Max & Heidi Whitlow

A casual observer might wonder whether the Whitlows weren’t simply interested in drawing attention to themselves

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ArtyThis article is taken from the June 2021 issue of The Critic. To get the full magazine why not subscribe? Right now we’re offering five issue for just £10.

The Whitlows’ reputations were made a very long time ago, so far back that a younger generation can sometimes be forgiven for not knowing who they are. The Self-Fettered Super-Char, Heidi’s impassioned account of her role in the late 1960s women’s movement, marched onto the bestseller lists at about the time Edward Heath arrived in Downing Street.

Max’s Twilight on Gosforth, a searing expose of municipal corruption in the industrial north-east, opened at the National in the same week. On the strength of the film rights, Max was able to buy the very agreeable house in Redington Road London NW3 (last Zoopla valuation £6 million) in which the couple still reside.

How best to describe the Whitlows, here in their white-haired yet still purposeful early eighties? Old-style Hampstead liberals? Bien-pensant rag-tag? The plays and the books keep coming — Heidi’s autobiography, Not Drowning but Waving, was serialised in the Observer only the other month — and so, alas, do the embarrassments traditionally associated with a life spent promoting good brave causes with good brave people. 

The most recent was a long interview with their youngest daughter Hermione in the Sunday Telegraph in which she reminisced about being sent to the worst comprehensive in north London and having her head stuck down a toilet by bullies “so that my mother could feel good about herself.” Hermione, according to her mother, “suffers from a lack of moral imagination”. But this is by the way. How do the Whitlows occupy their time in semi-retirement, and how do they go about proselytising the “civilised values” of which the modern world is so greatly in need?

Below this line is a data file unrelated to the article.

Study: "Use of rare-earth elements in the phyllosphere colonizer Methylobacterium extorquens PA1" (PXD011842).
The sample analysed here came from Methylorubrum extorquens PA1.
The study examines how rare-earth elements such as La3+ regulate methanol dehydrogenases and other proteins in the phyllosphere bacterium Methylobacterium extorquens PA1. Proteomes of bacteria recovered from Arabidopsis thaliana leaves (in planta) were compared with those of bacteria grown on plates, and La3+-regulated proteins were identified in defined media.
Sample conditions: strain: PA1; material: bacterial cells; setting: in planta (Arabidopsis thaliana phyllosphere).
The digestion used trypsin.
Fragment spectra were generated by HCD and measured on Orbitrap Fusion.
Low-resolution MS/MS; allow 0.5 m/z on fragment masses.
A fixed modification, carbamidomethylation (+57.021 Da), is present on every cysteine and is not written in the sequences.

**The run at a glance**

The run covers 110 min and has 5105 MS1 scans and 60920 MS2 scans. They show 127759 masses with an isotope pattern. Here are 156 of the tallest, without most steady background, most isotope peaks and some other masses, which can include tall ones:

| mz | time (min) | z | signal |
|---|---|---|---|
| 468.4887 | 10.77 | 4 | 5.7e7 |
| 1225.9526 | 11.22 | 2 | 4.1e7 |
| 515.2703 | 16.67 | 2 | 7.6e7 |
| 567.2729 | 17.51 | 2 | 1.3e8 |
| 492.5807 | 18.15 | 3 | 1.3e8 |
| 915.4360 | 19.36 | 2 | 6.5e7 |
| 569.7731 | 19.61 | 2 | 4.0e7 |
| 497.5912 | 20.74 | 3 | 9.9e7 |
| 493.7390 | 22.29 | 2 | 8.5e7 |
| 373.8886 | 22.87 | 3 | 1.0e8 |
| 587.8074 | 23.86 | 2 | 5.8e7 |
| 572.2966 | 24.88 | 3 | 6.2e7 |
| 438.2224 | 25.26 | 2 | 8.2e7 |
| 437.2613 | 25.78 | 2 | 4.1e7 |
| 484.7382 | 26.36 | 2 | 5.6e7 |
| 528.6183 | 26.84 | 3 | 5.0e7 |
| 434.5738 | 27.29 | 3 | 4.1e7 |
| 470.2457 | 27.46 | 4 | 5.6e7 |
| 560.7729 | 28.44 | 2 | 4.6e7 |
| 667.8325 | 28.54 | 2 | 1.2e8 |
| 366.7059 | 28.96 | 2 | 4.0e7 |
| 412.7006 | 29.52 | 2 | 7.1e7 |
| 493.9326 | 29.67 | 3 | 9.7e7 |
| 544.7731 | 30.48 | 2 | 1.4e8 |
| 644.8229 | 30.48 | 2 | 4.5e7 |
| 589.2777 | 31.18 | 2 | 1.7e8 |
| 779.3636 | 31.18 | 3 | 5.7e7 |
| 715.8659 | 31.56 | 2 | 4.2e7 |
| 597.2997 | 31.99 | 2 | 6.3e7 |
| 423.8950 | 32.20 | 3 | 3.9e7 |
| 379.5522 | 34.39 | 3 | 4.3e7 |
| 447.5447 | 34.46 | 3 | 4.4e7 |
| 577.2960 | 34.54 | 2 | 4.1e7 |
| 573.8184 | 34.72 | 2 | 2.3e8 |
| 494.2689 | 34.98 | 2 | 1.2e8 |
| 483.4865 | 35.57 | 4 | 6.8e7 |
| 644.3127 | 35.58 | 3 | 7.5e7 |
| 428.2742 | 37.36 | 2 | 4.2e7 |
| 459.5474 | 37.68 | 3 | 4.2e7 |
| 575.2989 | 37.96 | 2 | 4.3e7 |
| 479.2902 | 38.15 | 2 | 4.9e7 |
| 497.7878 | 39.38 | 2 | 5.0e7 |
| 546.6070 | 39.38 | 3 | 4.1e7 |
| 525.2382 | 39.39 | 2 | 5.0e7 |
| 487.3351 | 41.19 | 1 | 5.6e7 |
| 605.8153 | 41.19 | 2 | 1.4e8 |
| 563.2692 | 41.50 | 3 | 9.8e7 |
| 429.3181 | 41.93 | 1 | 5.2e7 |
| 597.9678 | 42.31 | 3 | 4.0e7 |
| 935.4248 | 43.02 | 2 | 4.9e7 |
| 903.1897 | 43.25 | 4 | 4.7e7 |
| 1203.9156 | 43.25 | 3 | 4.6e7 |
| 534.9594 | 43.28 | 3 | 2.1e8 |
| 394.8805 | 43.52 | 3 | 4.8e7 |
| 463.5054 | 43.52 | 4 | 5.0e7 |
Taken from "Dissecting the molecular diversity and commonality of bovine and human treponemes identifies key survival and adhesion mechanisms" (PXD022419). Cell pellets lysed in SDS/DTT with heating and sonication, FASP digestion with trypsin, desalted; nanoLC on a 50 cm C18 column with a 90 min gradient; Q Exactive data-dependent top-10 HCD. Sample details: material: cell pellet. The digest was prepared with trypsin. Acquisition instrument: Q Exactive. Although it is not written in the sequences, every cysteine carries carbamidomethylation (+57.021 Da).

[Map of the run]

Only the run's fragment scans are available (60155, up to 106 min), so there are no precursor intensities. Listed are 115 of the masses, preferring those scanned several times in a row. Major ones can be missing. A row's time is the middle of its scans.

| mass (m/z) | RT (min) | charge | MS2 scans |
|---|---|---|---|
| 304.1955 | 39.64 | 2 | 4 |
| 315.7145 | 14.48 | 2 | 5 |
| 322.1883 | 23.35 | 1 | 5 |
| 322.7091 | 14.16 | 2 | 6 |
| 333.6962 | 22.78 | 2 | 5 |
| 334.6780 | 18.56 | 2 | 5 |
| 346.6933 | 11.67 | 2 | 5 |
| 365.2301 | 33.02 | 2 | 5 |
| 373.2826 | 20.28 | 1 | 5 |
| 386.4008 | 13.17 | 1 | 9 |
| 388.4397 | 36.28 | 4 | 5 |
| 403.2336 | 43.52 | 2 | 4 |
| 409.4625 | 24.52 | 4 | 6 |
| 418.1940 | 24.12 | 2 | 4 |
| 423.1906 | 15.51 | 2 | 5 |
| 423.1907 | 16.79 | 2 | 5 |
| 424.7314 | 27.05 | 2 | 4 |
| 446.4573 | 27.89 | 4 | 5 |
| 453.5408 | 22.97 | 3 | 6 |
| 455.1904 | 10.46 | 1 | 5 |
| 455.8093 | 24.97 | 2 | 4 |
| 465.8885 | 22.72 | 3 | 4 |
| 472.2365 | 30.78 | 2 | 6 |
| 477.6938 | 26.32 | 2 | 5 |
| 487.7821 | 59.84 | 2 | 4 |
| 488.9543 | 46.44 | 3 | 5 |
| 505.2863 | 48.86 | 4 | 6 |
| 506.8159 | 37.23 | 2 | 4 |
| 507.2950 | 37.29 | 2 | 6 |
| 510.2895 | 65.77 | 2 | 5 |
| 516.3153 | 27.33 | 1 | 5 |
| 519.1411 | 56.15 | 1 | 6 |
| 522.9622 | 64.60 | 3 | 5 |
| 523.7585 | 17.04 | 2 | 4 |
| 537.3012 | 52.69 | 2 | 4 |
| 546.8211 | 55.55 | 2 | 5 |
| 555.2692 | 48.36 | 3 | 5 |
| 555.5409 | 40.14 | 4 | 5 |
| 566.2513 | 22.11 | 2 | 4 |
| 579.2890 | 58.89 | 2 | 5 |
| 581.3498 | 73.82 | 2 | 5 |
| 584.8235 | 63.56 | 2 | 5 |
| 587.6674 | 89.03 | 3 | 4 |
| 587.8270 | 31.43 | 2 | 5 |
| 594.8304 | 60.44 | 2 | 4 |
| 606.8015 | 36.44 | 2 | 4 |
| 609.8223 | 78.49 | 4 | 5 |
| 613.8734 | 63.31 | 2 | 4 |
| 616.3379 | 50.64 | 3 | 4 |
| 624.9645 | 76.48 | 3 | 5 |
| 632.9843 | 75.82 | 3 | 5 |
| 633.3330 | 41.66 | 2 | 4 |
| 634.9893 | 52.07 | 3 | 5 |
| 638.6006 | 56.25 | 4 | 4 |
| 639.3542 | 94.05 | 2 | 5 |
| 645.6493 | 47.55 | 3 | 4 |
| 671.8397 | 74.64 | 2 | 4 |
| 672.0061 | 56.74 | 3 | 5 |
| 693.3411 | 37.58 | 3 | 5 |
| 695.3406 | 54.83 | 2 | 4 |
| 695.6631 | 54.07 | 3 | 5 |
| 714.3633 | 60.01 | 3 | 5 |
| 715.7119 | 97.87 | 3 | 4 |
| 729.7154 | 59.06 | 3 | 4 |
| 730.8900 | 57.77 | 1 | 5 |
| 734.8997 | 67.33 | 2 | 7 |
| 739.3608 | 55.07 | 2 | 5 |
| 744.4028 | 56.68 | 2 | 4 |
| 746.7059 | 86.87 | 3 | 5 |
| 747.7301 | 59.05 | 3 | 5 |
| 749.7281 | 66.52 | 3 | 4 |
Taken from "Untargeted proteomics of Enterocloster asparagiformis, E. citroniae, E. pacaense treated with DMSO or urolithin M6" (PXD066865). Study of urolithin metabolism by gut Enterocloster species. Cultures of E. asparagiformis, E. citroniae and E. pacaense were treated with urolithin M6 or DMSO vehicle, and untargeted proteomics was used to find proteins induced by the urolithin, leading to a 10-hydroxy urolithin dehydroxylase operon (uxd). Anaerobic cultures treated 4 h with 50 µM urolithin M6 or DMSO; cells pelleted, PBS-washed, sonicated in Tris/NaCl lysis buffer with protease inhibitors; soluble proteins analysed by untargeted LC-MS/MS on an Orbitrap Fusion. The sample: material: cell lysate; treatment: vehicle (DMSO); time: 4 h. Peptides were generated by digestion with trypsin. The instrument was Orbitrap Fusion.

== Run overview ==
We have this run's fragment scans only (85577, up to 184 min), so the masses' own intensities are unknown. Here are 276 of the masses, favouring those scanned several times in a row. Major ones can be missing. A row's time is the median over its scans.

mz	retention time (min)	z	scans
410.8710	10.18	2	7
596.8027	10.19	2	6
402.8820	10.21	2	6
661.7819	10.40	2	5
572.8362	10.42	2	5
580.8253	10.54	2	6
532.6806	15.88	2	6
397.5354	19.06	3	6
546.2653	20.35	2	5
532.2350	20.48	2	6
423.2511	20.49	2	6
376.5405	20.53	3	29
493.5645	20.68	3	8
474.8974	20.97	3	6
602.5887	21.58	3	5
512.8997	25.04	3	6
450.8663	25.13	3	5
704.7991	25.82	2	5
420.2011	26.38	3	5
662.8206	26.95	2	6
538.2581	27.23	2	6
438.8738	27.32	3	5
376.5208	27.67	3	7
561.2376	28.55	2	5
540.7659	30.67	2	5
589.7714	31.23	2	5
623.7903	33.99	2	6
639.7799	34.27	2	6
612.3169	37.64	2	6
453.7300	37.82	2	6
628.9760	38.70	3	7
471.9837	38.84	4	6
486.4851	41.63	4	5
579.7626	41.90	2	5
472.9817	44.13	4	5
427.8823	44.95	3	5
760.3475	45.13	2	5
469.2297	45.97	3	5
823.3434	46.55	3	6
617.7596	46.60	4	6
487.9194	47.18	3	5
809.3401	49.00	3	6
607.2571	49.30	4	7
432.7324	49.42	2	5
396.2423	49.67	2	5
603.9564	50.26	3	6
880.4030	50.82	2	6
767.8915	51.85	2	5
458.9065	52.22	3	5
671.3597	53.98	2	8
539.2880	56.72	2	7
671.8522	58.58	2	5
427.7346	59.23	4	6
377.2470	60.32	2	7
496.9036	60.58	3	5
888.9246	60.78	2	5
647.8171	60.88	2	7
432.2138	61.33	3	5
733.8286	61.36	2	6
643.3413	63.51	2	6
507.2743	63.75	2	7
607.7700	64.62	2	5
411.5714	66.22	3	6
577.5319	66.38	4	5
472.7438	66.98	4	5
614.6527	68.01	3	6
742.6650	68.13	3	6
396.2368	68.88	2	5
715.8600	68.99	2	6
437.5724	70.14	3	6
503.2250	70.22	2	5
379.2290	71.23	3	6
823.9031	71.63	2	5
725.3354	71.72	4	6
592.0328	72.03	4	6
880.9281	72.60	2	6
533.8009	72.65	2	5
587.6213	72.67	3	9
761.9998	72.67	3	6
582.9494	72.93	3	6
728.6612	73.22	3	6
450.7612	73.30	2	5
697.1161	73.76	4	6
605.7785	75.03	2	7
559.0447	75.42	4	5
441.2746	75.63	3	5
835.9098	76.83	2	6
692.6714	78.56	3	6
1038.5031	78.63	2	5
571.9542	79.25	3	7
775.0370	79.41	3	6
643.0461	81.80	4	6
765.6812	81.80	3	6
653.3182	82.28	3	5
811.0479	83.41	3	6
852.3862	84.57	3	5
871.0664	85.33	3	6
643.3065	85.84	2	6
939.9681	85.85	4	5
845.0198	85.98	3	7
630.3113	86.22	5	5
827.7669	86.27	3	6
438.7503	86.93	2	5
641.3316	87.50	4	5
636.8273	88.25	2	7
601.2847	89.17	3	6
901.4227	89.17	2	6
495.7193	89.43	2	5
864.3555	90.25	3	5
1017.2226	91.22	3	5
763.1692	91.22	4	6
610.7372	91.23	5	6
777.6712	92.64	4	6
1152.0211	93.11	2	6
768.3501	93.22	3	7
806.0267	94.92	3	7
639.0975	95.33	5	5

One should not discount the rumour put about by a mischievous Spectator diarist

Sadly, the Covid crisis put a stop to the highflown conversazioni convened in their drawing room on alternate Thursdays at which guests were invited to discuss, say, Will Hutton’s latest article or Lord Adonis’s biography of Ernest Bevin. But another pastime, what Max calls “a democratic intervention in our civic life”, has risen to claim them. This is the devising of multi-signature letters to the newspapers.

They began in a small way with a letter to the Times about arts funding (“The future of our theatres — time for the Government to Act”) signed by half-a-dozen prominent directors and two former winners of the Booker Prize. Biden’s inauguration was, naturally, a source of great satisfaction and resulted in an 80-signature petition to the Guardian highlighting iniquities on which the incoming president could usefully turn his gaze.

Just lately the problems of South-East Asia have dominated their thoughts, and another collective letter to the New Statesman (“The future of Myanmar — time for the international community to act”) attracted no fewer than 431 “likes” on Twitter.

A casual observer might wonder whether the Whitlows weren’t simply interested in drawing attention to themselves. But this would be a misapprehension. They are sincere, well-meaning people whose concern for their fellow citizens does them the greatest credit. Just now, it scarcely needs saying, they are hard at work on a letter to be signed by A.C. Grayling, Ian McEwan et al, urging Sir Keir Starmer not to rule out a future return to the EU. 

On the other hand, one should not discount the rumour, put about by a mischievous Spectator diarist, that Max was unable to identify Myanmar on the map.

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